Over the public-address system, the announcer said, "Found you a girlfriend, Abe?"

The rodeo clown jerked his chin up and down. Backing from Erin just a little, he shyly offered her some invisible flowers.

Erin took them.

The eye contact was long and awkward.

As though overcome by his feelings, he sprang to his feet and darted away. Seconds later, he settled beside a Nashville-haired blonde in the next section and regarded her hopefully.

"Now, Abe…" said the announcer.

Erin steadied her breath. Just part of his act. But when he back-flipped over one fence and vaulted over another into the night-lit arena, she admired his agility, the way he moved. Earlier, he'd made her laugh with the antics of his Australian shepherd and with a bareback act on a chestnut gelding. Few of his jokes were new; she'd heard them at rodeos before, but he had that rare gift. He was funny.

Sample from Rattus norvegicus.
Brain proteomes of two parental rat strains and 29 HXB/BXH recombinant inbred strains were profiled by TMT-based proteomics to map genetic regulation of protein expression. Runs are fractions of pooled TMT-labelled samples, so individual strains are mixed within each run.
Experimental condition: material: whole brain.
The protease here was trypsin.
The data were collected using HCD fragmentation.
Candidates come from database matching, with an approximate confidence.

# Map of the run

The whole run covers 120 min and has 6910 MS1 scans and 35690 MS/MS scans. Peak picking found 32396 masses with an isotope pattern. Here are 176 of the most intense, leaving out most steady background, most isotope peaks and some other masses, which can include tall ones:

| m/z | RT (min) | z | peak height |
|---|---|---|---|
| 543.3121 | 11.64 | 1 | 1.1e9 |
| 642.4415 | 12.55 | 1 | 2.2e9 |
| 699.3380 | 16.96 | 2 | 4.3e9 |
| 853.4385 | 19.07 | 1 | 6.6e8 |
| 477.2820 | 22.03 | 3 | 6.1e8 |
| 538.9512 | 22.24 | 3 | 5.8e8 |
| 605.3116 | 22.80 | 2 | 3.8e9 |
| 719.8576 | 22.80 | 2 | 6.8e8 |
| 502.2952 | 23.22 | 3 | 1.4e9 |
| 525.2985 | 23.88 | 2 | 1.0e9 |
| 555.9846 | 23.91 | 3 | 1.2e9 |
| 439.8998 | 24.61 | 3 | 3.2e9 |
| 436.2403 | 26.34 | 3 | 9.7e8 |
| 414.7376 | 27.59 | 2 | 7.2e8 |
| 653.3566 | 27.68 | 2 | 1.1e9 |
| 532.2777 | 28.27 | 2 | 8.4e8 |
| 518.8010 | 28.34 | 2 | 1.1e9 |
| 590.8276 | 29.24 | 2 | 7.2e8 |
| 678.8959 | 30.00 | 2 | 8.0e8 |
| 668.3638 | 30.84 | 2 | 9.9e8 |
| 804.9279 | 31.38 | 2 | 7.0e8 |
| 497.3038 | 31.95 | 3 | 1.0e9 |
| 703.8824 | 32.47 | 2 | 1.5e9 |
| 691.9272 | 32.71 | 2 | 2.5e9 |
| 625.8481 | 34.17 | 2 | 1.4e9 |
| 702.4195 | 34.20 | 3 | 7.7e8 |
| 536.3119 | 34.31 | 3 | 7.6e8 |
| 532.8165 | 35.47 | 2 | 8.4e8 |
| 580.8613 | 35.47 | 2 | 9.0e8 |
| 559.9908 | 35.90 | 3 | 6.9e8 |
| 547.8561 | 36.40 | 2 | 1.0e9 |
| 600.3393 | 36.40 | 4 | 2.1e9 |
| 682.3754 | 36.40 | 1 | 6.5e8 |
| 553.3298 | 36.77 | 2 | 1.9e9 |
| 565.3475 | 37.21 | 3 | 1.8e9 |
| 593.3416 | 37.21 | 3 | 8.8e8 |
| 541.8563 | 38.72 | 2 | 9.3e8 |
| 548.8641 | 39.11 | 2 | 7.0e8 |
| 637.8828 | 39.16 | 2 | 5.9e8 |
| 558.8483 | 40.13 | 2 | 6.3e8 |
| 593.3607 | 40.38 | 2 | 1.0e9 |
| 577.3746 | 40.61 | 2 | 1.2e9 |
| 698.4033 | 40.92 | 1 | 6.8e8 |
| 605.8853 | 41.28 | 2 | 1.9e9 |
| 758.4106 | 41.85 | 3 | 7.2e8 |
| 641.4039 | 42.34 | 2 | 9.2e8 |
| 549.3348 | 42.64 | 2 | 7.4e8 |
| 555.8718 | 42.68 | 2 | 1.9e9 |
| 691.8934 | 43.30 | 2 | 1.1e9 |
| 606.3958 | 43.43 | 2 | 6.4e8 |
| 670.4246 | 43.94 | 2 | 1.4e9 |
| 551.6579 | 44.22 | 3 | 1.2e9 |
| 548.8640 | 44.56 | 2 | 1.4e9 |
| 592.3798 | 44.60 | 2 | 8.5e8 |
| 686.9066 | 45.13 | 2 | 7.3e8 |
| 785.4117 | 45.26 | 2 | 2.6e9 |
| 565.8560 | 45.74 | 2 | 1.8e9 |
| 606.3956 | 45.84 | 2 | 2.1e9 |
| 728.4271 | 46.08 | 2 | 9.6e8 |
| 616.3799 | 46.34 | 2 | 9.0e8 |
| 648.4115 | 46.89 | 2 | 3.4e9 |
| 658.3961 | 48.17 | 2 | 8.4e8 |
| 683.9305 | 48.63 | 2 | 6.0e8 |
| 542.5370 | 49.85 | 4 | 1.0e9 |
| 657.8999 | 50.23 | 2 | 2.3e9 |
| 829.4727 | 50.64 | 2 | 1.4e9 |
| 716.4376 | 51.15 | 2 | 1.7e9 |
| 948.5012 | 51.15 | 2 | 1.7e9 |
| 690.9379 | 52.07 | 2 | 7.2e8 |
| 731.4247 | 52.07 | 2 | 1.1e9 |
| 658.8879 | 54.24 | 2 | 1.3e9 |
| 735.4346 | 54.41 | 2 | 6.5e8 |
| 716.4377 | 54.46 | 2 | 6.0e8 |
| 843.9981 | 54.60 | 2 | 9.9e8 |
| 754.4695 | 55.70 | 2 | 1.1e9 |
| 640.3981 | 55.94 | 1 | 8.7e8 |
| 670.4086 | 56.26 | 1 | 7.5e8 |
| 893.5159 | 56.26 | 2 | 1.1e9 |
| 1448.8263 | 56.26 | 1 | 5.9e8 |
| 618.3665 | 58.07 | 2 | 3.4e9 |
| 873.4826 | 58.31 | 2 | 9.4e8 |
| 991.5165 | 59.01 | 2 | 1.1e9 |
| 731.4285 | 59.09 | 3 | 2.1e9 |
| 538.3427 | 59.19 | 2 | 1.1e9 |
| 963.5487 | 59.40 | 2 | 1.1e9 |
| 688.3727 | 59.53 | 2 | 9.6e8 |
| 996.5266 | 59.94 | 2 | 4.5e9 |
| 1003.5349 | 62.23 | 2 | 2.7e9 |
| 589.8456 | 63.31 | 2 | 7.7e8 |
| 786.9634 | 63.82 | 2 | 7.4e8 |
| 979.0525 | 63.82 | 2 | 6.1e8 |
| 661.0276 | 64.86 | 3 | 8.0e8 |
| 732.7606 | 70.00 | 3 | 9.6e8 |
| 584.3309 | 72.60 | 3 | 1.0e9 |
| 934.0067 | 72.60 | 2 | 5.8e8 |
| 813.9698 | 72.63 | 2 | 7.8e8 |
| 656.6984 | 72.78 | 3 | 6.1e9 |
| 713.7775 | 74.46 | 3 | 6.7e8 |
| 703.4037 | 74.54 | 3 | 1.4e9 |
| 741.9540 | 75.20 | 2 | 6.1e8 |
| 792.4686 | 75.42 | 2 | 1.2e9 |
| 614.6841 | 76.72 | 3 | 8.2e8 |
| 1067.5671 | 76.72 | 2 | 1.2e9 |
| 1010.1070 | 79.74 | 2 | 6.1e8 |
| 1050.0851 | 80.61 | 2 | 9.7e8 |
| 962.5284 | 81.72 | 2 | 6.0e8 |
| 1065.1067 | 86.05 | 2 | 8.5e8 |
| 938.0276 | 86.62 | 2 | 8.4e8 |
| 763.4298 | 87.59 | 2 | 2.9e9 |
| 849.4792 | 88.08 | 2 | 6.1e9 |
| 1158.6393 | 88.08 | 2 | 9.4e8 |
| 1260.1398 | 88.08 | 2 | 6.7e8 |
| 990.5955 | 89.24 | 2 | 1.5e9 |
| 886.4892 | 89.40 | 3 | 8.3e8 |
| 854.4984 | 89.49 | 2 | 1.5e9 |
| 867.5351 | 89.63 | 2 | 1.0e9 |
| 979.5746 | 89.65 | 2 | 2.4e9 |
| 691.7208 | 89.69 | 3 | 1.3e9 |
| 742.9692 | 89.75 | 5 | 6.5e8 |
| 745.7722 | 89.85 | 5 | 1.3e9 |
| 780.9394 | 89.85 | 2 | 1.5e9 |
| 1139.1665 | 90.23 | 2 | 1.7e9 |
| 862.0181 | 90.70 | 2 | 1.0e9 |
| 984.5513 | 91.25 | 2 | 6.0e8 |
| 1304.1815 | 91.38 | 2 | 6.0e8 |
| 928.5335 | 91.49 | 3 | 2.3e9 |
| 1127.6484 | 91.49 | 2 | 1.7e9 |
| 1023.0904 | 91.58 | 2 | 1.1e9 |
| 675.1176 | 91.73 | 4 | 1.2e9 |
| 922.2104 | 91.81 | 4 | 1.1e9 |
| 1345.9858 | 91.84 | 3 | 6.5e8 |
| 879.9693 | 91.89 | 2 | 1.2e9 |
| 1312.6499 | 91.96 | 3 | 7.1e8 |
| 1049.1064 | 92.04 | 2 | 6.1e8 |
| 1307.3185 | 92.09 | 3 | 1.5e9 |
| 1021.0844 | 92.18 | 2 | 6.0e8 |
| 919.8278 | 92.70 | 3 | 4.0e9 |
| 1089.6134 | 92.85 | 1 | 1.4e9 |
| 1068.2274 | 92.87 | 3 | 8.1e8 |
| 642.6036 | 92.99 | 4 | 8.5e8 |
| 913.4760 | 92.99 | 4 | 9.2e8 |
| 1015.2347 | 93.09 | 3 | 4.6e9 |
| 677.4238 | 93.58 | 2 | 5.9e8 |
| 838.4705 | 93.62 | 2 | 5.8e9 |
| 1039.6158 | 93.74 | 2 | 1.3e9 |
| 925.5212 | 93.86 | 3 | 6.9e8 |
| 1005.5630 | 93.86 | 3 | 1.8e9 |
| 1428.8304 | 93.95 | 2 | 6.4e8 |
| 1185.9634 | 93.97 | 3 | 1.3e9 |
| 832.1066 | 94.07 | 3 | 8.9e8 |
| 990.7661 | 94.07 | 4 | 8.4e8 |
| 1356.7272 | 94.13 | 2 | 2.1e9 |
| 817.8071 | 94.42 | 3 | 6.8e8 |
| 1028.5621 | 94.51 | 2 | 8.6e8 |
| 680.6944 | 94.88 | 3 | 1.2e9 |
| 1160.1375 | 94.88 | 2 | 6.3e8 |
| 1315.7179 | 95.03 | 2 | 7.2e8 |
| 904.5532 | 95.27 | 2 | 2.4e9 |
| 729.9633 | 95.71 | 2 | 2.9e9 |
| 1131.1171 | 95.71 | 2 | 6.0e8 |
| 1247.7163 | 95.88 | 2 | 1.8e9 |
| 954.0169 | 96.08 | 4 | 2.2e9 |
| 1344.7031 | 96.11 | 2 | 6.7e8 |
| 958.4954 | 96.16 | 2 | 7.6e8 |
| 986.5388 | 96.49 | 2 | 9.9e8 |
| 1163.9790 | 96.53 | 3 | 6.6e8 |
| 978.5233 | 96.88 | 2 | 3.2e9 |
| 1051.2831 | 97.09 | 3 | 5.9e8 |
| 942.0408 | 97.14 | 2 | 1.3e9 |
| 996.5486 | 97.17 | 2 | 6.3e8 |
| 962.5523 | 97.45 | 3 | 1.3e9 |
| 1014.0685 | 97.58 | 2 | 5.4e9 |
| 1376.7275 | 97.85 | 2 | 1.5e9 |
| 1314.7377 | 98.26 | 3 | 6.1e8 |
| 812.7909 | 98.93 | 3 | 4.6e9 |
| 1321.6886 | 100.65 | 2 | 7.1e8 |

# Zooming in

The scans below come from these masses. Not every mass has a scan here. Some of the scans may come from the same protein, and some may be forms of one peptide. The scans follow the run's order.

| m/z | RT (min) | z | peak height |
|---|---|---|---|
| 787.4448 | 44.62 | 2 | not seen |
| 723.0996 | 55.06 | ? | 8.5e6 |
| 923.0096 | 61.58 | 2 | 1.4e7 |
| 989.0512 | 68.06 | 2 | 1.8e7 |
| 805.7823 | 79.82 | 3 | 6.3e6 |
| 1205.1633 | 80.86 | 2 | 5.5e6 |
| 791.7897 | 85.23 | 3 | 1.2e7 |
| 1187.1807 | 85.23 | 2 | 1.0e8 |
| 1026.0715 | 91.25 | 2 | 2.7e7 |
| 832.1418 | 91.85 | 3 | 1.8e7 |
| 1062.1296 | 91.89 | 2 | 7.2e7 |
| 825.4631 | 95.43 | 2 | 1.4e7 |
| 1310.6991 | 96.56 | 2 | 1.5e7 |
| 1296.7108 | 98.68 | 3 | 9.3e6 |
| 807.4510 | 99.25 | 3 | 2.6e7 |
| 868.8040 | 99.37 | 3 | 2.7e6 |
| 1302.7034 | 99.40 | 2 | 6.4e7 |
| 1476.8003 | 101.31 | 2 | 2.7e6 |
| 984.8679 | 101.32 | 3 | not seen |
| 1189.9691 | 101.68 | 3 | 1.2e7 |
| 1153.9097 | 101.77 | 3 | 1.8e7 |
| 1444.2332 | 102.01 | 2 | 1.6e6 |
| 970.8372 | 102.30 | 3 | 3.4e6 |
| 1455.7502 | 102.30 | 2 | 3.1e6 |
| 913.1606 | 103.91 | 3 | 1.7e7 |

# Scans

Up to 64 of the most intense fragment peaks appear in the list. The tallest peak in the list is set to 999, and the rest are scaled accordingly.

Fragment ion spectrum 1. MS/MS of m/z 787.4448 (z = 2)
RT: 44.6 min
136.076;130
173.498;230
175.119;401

And according to the program, he hailed from Alta, Colorado.

Erin couldn't ignore that. Couldn't forget it.

His patchwork shirt and suspenders with sunflowers on them transfixed her as he wandered toward the barrel in the center of the arena. When he peered inside, the barrelman, another clown, popped up like a jack-in-the-box and shouted at him. The bullfighter ran away and the crowd laughed. But the mood changed as the man at the microphone promised, "Folks, you are about to see some of the rankest bulls on the rodeo circuit…"